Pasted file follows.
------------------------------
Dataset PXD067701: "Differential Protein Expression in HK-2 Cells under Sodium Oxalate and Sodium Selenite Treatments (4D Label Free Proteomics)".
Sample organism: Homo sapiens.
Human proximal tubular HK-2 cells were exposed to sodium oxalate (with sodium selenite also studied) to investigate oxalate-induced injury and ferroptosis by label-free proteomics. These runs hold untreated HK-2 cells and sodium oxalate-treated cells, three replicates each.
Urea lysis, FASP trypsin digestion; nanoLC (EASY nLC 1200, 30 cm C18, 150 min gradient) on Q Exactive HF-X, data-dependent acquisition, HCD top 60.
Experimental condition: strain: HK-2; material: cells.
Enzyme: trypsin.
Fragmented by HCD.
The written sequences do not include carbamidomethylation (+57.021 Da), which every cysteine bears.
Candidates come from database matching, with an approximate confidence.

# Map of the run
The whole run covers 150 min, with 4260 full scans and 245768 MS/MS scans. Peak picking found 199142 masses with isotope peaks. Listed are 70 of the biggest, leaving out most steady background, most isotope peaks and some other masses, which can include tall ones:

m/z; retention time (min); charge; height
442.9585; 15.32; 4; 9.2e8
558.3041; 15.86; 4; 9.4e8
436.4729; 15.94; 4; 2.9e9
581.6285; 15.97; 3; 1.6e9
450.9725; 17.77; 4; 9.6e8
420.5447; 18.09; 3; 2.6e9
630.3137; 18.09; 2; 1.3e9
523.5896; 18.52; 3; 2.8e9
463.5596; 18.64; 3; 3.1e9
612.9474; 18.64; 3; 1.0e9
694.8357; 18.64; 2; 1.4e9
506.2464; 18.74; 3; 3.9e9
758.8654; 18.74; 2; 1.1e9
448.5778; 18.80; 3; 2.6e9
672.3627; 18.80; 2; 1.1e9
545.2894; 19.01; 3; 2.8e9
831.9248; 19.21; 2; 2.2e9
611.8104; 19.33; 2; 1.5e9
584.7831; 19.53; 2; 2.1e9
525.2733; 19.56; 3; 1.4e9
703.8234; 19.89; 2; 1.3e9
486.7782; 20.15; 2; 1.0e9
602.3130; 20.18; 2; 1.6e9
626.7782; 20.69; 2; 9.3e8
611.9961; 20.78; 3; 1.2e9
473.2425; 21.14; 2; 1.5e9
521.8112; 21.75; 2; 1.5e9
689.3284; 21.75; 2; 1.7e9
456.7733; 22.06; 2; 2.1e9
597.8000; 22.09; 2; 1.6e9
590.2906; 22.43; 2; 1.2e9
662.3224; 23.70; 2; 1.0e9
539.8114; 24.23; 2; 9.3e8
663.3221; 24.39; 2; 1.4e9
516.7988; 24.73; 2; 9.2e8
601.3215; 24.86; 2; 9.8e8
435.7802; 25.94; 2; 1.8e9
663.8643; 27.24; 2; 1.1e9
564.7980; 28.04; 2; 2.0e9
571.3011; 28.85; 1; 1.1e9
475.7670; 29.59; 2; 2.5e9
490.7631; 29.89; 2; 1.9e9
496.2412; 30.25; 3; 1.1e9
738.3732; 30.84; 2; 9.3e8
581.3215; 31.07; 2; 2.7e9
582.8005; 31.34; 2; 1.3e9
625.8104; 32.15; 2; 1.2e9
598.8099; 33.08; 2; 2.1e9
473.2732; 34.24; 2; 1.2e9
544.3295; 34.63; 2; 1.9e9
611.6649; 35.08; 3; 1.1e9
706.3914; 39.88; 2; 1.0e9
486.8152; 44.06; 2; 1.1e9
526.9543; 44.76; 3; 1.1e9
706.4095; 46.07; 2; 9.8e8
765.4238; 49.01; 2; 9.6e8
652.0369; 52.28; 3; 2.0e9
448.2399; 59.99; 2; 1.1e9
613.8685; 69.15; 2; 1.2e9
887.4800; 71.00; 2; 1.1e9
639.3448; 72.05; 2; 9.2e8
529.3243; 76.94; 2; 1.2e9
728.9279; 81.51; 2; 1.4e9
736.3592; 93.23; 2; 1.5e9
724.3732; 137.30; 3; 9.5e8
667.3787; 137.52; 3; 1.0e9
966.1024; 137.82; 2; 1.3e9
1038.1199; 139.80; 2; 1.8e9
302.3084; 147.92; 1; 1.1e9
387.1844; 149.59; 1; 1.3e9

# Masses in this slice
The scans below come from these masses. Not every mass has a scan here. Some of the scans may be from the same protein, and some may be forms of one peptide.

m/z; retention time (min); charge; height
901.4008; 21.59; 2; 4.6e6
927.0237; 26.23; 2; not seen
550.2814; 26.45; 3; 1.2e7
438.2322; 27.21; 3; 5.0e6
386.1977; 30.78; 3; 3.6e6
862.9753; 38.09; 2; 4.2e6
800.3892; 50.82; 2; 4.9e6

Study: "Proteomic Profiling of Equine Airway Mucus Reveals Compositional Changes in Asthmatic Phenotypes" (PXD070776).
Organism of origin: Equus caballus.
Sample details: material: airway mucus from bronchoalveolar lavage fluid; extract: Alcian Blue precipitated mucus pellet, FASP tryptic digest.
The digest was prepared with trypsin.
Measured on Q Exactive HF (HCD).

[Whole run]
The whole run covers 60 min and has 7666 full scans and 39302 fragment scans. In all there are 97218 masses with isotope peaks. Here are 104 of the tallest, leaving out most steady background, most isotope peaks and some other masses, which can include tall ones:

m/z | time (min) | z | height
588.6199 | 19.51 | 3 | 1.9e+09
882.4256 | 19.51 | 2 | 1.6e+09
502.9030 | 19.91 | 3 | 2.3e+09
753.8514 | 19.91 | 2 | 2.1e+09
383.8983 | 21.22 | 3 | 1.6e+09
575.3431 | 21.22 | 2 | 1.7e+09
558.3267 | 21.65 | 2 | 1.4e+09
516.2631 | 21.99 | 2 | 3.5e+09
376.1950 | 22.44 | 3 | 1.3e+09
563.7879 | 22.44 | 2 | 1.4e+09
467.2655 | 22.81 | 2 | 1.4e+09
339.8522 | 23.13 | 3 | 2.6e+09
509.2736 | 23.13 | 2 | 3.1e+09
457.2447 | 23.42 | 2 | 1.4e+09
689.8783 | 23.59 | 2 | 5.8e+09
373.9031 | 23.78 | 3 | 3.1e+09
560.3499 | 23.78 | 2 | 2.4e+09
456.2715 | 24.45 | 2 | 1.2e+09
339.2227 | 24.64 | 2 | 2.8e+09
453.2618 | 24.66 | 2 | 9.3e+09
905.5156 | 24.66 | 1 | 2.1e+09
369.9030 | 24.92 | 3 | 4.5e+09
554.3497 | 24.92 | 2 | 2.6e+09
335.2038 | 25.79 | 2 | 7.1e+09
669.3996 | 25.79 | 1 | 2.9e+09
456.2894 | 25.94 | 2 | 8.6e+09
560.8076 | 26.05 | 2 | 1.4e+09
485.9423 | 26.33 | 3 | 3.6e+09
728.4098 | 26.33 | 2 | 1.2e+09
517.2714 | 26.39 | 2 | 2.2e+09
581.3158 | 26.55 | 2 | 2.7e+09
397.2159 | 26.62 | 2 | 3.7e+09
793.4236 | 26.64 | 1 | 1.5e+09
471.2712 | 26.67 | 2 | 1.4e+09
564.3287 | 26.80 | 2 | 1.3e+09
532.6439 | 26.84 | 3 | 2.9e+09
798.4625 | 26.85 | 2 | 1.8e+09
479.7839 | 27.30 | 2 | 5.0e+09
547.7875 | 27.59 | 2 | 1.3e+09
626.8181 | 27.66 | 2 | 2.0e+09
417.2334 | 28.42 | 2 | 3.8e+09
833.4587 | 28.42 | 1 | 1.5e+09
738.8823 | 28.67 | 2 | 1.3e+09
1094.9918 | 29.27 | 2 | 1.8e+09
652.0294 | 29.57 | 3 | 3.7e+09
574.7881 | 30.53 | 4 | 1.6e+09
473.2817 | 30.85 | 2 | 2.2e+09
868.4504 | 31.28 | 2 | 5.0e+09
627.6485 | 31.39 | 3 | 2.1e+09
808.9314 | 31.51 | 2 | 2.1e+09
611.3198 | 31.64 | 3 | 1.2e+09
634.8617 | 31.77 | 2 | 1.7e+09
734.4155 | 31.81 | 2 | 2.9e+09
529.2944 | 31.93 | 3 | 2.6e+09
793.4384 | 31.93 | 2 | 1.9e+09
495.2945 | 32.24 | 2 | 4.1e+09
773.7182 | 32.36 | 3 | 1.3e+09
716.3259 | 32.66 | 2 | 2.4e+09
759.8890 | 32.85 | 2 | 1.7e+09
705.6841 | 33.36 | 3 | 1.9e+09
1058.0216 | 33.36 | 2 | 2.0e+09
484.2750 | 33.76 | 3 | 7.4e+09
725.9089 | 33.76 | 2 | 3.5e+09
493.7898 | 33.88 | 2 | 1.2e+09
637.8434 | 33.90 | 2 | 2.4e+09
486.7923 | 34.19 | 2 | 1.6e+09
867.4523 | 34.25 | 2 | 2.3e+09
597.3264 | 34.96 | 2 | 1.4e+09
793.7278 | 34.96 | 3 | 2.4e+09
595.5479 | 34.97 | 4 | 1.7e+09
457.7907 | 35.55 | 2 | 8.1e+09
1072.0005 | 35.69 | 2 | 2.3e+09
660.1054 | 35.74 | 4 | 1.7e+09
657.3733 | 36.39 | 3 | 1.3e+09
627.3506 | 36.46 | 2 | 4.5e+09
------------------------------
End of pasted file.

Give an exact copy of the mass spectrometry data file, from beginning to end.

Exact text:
Dataset PXD067701: "Differential Protein Expression in HK-2 Cells under Sodium Oxalate and Sodium Selenite Treatments (4D Label Free Proteomics)".
Sample organism: Homo sapiens.
Human proximal tubular HK-2 cells were exposed to sodium oxalate (with sodium selenite also studied) to investigate oxalate-induced injury and ferroptosis by label-free proteomics. These runs hold untreated HK-2 cells and sodium oxalate-treated cells, three replicates each.
Urea lysis, FASP trypsin digestion; nanoLC (EASY nLC 1200, 30 cm C18, 150 min gradient) on Q Exactive HF-X, data-dependent acquisition, HCD top 60.
Experimental condition: strain: HK-2; material: cells.
Enzyme: trypsin.
Fragmented by HCD.
The written sequences do not include carbamidomethylation (+57.021 Da), which every cysteine bears.
Candidates come from database matching, with an approximate confidence.

# Map of the run
The whole run covers 150 min, with 4260 full scans and 245768 MS/MS scans. Peak picking found 199142 masses with isotope peaks. Listed are 70 of the biggest, leaving out most steady background, most isotope peaks and some other masses, which can include tall ones:

m/z; retention time (min); charge; height
442.9585; 15.32; 4; 9.2e8
558.3041; 15.86; 4; 9.4e8
436.4729; 15.94; 4; 2.9e9
581.6285; 15.97; 3; 1.6e9
450.9725; 17.77; 4; 9.6e8
420.5447; 18.09; 3; 2.6e9
630.3137; 18.09; 2; 1.3e9
523.5896; 18.52; 3; 2.8e9
463.5596; 18.64; 3; 3.1e9
612.9474; 18.64; 3; 1.0e9
694.8357; 18.64; 2; 1.4e9
506.2464; 18.74; 3; 3.9e9
758.8654; 18.74; 2; 1.1e9
448.5778; 18.80; 3; 2.6e9
672.3627; 18.80; 2; 1.1e9
545.2894; 19.01; 3; 2.8e9
831.9248; 19.21; 2; 2.2e9
611.8104; 19.33; 2; 1.5e9
584.7831; 19.53; 2; 2.1e9
525.2733; 19.56; 3; 1.4e9
703.8234; 19.89; 2; 1.3e9
486.7782; 20.15; 2; 1.0e9
602.3130; 20.18; 2; 1.6e9
626.7782; 20.69; 2; 9.3e8
611.9961; 20.78; 3; 1.2e9
473.2425; 21.14; 2; 1.5e9
521.8112; 21.75; 2; 1.5e9
689.3284; 21.75; 2; 1.7e9
456.7733; 22.06; 2; 2.1e9
597.8000; 22.09; 2; 1.6e9
590.2906; 22.43; 2; 1.2e9
662.3224; 23.70; 2; 1.0e9
539.8114; 24.23; 2; 9.3e8
663.3221; 24.39; 2; 1.4e9
516.7988; 24.73; 2; 9.2e8
601.3215; 24.86; 2; 9.8e8
435.7802; 25.94; 2; 1.8e9
663.8643; 27.24; 2; 1.1e9
564.7980; 28.04; 2; 2.0e9
571.3011; 28.85; 1; 1.1e9
475.7670; 29.59; 2; 2.5e9
490.7631; 29.89; 2; 1.9e9
496.2412; 30.25; 3; 1.1e9
738.3732; 30.84; 2; 9.3e8
581.3215; 31.07; 2; 2.7e9
582.8005; 31.34; 2; 1.3e9
625.8104; 32.15; 2; 1.2e9
598.8099; 33.08; 2; 2.1e9
473.2732; 34.24; 2; 1.2e9
544.3295; 34.63; 2; 1.9e9
611.6649; 35.08; 3; 1.1e9
706.3914; 39.88; 2; 1.0e9
486.8152; 44.06; 2; 1.1e9
526.9543; 44.76; 3; 1.1e9
706.4095; 46.07; 2; 9.8e8
765.4238; 49.01; 2; 9.6e8
652.0369; 52.28; 3; 2.0e9
448.2399; 59.99; 2; 1.1e9
613.8685; 69.15; 2; 1.2e9
887.4800; 71.00; 2; 1.1e9
639.3448; 72.05; 2; 9.2e8
529.3243; 76.94; 2; 1.2e9
728.9279; 81.51; 2; 1.4e9
736.3592; 93.23; 2; 1.5e9
724.3732; 137.30; 3; 9.5e8
667.3787; 137.52; 3; 1.0e9
966.1024; 137.82; 2; 1.3e9
1038.1199; 139.80; 2; 1.8e9
302.3084; 147.92; 1; 1.1e9
387.1844; 149.59; 1; 1.3e9

# Masses in this slice
The scans below come from these masses. Not every mass has a scan here. Some of the scans may be from the same protein, and some may be forms of one peptide.

m/z; retention time (min); charge; height
901.4008; 21.59; 2; 4.6e6
927.0237; 26.23; 2; not seen
550.2814; 26.45; 3; 1.2e7
438.2322; 27.21; 3; 5.0e6
386.1977; 30.78; 3; 3.6e6
862.9753; 38.09; 2; 4.2e6
800.3892; 50.82; 2; 4.9e6

Study: "Proteomic Profiling of Equine Airway Mucus Reveals Compositional Changes in Asthmatic Phenotypes" (PXD070776).
Organism of origin: Equus caballus.
Sample details: material: airway mucus from bronchoalveolar lavage fluid; extract: Alcian Blue precipitated mucus pellet, FASP tryptic digest.
The digest was prepared with trypsin.
Measured on Q Exactive HF (HCD).

[Whole run]
The whole run covers 60 min and has 7666 full scans and 39302 fragment scans. In all there are 97218 masses with isotope peaks. Here are 104 of the tallest, leaving out most steady background, most isotope peaks and some other masses, which can include tall ones:

m/z | time (min) | z | height
588.6199 | 19.51 | 3 | 1.9e+09
882.4256 | 19.51 | 2 | 1.6e+09
502.9030 | 19.91 | 3 | 2.3e+09
753.8514 | 19.91 | 2 | 2.1e+09
383.8983 | 21.22 | 3 | 1.6e+09
575.3431 | 21.22 | 2 | 1.7e+09
558.3267 | 21.65 | 2 | 1.4e+09
516.2631 | 21.99 | 2 | 3.5e+09
376.1950 | 22.44 | 3 | 1.3e+09
563.7879 | 22.44 | 2 | 1.4e+09
467.2655 | 22.81 | 2 | 1.4e+09
339.8522 | 23.13 | 3 | 2.6e+09
509.2736 | 23.13 | 2 | 3.1e+09
457.2447 | 23.42 | 2 | 1.4e+09
689.8783 | 23.59 | 2 | 5.8e+09
373.9031 | 23.78 | 3 | 3.1e+09
560.3499 | 23.78 | 2 | 2.4e+09
456.2715 | 24.45 | 2 | 1.2e+09
339.2227 | 24.64 | 2 | 2.8e+09
453.2618 | 24.66 | 2 | 9.3e+09
905.5156 | 24.66 | 1 | 2.1e+09
369.9030 | 24.92 | 3 | 4.5e+09
554.3497 | 24.92 | 2 | 2.6e+09
335.2038 | 25.79 | 2 | 7.1e+09
669.3996 | 25.79 | 1 | 2.9e+09
456.2894 | 25.94 | 2 | 8.6e+09
560.8076 | 26.05 | 2 | 1.4e+09
485.9423 | 26.33 | 3 | 3.6e+09
728.4098 | 26.33 | 2 | 1.2e+09
517.2714 | 26.39 | 2 | 2.2e+09
581.3158 | 26.55 | 2 | 2.7e+09
397.2159 | 26.62 | 2 | 3.7e+09
793.4236 | 26.64 | 1 | 1.5e+09
471.2712 | 26.67 | 2 | 1.4e+09
564.3287 | 26.80 | 2 | 1.3e+09
532.6439 | 26.84 | 3 | 2.9e+09
798.4625 | 26.85 | 2 | 1.8e+09
479.7839 | 27.30 | 2 | 5.0e+09
547.7875 | 27.59 | 2 | 1.3e+09
626.8181 | 27.66 | 2 | 2.0e+09
417.2334 | 28.42 | 2 | 3.8e+09
833.4587 | 28.42 | 1 | 1.5e+09
738.8823 | 28.67 | 2 | 1.3e+09
1094.9918 | 29.27 | 2 | 1.8e+09
652.0294 | 29.57 | 3 | 3.7e+09
574.7881 | 30.53 | 4 | 1.6e+09
473.2817 | 30.85 | 2 | 2.2e+09
868.4504 | 31.28 | 2 | 5.0e+09
627.6485 | 31.39 | 3 | 2.1e+09
808.9314 | 31.51 | 2 | 2.1e+09
611.3198 | 31.64 | 3 | 1.2e+09
634.8617 | 31.77 | 2 | 1.7e+09
734.4155 | 31.81 | 2 | 2.9e+09
529.2944 | 31.93 | 3 | 2.6e+09
793.4384 | 31.93 | 2 | 1.9e+09
495.2945 | 32.24 | 2 | 4.1e+09
773.7182 | 32.36 | 3 | 1.3e+09
716.3259 | 32.66 | 2 | 2.4e+09
759.8890 | 32.85 | 2 | 1.7e+09
705.6841 | 33.36 | 3 | 1.9e+09
1058.0216 | 33.36 | 2 | 2.0e+09
484.2750 | 33.76 | 3 | 7.4e+09
725.9089 | 33.76 | 2 | 3.5e+09
493.7898 | 33.88 | 2 | 1.2e+09
637.8434 | 33.90 | 2 | 2.4e+09
486.7923 | 34.19 | 2 | 1.6e+09
867.4523 | 34.25 | 2 | 2.3e+09
597.3264 | 34.96 | 2 | 1.4e+09
793.7278 | 34.96 | 3 | 2.4e+09
595.5479 | 34.97 | 4 | 1.7e+09
457.7907 | 35.55 | 2 | 8.1e+09
1072.0005 | 35.69 | 2 | 2.3e+09
660.1054 | 35.74 | 4 | 1.7e+09
657.3733 | 36.39 | 3 | 1.3e+09
627.3506 | 36.46 | 2 | 4.5e+09